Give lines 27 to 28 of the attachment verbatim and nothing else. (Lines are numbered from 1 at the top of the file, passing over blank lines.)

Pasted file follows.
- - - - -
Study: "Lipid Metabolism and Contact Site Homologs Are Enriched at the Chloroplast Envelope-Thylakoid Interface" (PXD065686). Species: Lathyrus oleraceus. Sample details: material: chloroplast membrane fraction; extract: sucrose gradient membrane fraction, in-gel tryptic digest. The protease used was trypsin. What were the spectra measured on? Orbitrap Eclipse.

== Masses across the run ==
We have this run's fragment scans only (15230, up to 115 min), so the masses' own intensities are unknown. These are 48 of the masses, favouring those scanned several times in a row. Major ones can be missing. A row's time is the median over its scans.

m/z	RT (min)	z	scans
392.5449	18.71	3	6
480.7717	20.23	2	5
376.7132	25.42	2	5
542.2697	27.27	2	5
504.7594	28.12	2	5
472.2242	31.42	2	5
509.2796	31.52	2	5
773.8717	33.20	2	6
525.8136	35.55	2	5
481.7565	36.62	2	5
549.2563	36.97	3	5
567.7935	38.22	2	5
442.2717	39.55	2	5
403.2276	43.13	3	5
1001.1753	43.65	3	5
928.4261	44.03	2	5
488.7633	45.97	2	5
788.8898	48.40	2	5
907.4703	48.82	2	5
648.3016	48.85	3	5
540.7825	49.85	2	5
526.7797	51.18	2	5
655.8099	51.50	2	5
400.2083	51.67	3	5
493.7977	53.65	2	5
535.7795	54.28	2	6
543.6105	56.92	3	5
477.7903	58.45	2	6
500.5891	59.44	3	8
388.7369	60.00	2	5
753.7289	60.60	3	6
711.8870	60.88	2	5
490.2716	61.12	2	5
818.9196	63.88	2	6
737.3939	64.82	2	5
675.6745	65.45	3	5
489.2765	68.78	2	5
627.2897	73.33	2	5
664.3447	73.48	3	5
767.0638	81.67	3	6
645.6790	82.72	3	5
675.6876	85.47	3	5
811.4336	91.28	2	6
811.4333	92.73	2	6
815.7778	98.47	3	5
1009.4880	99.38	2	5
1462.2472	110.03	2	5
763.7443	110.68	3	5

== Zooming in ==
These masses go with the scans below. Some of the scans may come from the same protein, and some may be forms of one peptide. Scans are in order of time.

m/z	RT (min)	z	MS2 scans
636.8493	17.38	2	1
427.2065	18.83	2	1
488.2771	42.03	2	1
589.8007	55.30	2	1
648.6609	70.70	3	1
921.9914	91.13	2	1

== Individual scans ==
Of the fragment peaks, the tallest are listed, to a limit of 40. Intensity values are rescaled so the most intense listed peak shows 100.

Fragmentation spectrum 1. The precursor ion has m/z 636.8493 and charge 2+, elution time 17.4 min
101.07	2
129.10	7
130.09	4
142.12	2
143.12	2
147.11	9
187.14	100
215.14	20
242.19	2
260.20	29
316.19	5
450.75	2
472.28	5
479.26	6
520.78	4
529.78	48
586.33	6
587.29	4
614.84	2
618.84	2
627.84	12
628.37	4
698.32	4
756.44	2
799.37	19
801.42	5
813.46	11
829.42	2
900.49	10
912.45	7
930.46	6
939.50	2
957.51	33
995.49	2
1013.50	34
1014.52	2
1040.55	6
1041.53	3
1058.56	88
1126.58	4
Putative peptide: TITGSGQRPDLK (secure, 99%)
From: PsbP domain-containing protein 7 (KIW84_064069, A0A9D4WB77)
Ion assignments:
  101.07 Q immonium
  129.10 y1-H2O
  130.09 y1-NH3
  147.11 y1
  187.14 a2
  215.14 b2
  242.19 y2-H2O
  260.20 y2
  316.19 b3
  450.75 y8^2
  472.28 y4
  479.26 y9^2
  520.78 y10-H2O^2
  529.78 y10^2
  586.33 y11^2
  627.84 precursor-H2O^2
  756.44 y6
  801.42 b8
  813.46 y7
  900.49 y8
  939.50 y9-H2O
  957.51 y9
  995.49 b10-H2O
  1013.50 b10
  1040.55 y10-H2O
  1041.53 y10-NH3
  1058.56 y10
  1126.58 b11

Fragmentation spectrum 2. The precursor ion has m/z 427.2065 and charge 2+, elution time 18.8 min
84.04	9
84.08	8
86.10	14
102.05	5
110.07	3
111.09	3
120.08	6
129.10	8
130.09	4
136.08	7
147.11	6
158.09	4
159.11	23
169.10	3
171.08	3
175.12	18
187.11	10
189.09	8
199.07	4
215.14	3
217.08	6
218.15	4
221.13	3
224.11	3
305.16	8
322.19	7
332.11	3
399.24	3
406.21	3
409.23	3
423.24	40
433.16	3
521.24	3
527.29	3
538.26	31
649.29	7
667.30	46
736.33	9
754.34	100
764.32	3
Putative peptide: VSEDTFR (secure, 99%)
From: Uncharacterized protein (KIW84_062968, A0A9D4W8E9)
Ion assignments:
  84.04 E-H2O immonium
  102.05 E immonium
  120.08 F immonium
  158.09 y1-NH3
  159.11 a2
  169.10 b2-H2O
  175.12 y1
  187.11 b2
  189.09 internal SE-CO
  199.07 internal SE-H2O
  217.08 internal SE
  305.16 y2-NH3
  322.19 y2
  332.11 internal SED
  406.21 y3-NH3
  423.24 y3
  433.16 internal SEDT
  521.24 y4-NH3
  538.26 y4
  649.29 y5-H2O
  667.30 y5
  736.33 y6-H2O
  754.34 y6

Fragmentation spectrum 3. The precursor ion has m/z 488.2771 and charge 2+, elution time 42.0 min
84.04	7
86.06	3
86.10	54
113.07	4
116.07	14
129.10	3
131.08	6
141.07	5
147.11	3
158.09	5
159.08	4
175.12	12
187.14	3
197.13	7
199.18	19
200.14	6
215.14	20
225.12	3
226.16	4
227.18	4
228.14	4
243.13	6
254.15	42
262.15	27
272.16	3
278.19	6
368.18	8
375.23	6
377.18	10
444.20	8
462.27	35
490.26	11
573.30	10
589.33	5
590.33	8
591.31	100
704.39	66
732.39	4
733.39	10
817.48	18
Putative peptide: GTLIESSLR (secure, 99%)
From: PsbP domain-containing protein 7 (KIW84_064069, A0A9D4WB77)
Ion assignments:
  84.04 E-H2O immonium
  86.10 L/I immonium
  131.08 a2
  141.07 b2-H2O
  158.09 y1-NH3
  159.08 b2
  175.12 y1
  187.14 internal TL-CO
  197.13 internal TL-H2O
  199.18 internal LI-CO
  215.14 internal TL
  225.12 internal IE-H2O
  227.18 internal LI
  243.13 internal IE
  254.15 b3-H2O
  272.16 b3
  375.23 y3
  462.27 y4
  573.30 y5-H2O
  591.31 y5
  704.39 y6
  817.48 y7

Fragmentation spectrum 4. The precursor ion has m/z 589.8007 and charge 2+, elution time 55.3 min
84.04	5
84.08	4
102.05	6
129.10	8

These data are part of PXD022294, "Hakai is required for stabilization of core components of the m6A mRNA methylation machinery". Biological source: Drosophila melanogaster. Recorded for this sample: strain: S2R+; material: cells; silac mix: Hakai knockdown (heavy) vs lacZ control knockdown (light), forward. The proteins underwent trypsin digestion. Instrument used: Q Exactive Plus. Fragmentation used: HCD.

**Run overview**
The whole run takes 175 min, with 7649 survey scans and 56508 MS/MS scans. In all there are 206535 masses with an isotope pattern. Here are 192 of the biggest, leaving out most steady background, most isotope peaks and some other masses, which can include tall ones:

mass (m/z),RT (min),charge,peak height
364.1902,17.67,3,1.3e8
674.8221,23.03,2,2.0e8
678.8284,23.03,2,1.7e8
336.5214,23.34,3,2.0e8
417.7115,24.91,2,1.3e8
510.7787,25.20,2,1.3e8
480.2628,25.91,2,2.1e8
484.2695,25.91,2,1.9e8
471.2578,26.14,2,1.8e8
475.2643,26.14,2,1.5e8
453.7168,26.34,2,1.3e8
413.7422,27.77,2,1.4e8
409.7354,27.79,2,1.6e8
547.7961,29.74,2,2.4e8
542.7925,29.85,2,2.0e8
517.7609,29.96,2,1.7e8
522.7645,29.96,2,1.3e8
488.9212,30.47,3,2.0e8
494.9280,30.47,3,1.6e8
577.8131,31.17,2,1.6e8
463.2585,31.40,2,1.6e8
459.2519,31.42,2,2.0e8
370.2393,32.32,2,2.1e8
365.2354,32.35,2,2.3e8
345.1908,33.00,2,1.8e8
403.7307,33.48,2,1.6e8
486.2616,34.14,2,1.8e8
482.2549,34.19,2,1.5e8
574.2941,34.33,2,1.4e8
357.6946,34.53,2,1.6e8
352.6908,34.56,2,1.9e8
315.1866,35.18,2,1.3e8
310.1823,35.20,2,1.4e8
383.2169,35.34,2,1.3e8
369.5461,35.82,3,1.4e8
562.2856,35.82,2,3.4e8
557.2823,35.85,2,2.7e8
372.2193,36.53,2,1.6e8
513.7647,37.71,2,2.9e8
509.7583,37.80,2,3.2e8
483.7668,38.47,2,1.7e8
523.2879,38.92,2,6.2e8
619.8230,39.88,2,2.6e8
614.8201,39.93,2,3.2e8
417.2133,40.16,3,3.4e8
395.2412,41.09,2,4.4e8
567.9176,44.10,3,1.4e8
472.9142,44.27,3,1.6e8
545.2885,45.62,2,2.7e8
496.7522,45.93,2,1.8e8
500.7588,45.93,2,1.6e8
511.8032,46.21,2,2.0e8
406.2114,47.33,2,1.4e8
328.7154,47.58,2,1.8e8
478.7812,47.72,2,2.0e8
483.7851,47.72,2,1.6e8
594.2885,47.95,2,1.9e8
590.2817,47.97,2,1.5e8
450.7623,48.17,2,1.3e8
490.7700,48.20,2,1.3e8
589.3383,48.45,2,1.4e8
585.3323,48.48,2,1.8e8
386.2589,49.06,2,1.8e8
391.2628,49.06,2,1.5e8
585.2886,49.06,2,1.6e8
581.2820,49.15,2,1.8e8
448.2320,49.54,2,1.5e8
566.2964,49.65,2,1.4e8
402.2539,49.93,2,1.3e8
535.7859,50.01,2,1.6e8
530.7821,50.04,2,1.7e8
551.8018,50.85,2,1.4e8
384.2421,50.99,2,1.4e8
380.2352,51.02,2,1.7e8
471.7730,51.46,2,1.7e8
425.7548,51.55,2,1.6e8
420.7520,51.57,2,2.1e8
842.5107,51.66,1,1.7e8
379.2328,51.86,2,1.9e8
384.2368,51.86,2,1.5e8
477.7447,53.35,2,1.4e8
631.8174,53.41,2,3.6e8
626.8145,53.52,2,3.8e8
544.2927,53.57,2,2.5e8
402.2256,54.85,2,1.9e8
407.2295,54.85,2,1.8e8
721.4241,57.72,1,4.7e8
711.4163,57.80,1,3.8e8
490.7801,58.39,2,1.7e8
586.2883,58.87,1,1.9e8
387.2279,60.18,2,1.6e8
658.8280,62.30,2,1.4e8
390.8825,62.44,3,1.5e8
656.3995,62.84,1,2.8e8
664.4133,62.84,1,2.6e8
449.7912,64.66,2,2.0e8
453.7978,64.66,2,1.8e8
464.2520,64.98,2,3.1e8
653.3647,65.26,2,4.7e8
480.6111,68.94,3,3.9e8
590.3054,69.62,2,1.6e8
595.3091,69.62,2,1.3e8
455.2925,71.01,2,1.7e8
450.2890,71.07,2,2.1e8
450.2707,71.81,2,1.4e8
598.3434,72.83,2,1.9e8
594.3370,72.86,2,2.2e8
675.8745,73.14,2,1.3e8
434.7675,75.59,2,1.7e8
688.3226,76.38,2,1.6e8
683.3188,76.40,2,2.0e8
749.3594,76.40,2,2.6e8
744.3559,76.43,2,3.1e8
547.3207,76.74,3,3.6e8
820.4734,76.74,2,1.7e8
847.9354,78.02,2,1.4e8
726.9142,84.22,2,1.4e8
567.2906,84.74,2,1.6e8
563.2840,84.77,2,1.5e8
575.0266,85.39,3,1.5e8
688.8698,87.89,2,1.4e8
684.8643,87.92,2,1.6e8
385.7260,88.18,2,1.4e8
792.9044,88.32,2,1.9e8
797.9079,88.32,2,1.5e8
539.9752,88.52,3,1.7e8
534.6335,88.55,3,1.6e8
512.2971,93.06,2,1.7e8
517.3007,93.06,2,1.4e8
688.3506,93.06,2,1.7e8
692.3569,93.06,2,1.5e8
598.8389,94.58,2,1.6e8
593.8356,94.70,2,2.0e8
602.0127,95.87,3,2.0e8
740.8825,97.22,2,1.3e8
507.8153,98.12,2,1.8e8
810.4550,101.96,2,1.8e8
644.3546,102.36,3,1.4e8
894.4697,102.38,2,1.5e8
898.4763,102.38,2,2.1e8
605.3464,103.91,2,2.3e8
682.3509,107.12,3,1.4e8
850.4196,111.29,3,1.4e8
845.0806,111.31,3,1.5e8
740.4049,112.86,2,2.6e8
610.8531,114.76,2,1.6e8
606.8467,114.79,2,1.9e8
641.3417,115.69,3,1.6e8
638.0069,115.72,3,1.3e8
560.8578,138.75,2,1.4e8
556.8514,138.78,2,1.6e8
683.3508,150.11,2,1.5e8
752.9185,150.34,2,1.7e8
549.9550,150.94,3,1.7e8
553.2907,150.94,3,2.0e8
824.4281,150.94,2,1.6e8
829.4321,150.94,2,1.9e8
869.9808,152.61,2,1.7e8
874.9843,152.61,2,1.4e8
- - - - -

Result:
655.8099	51.50	2	5
400.2083	51.67	3	5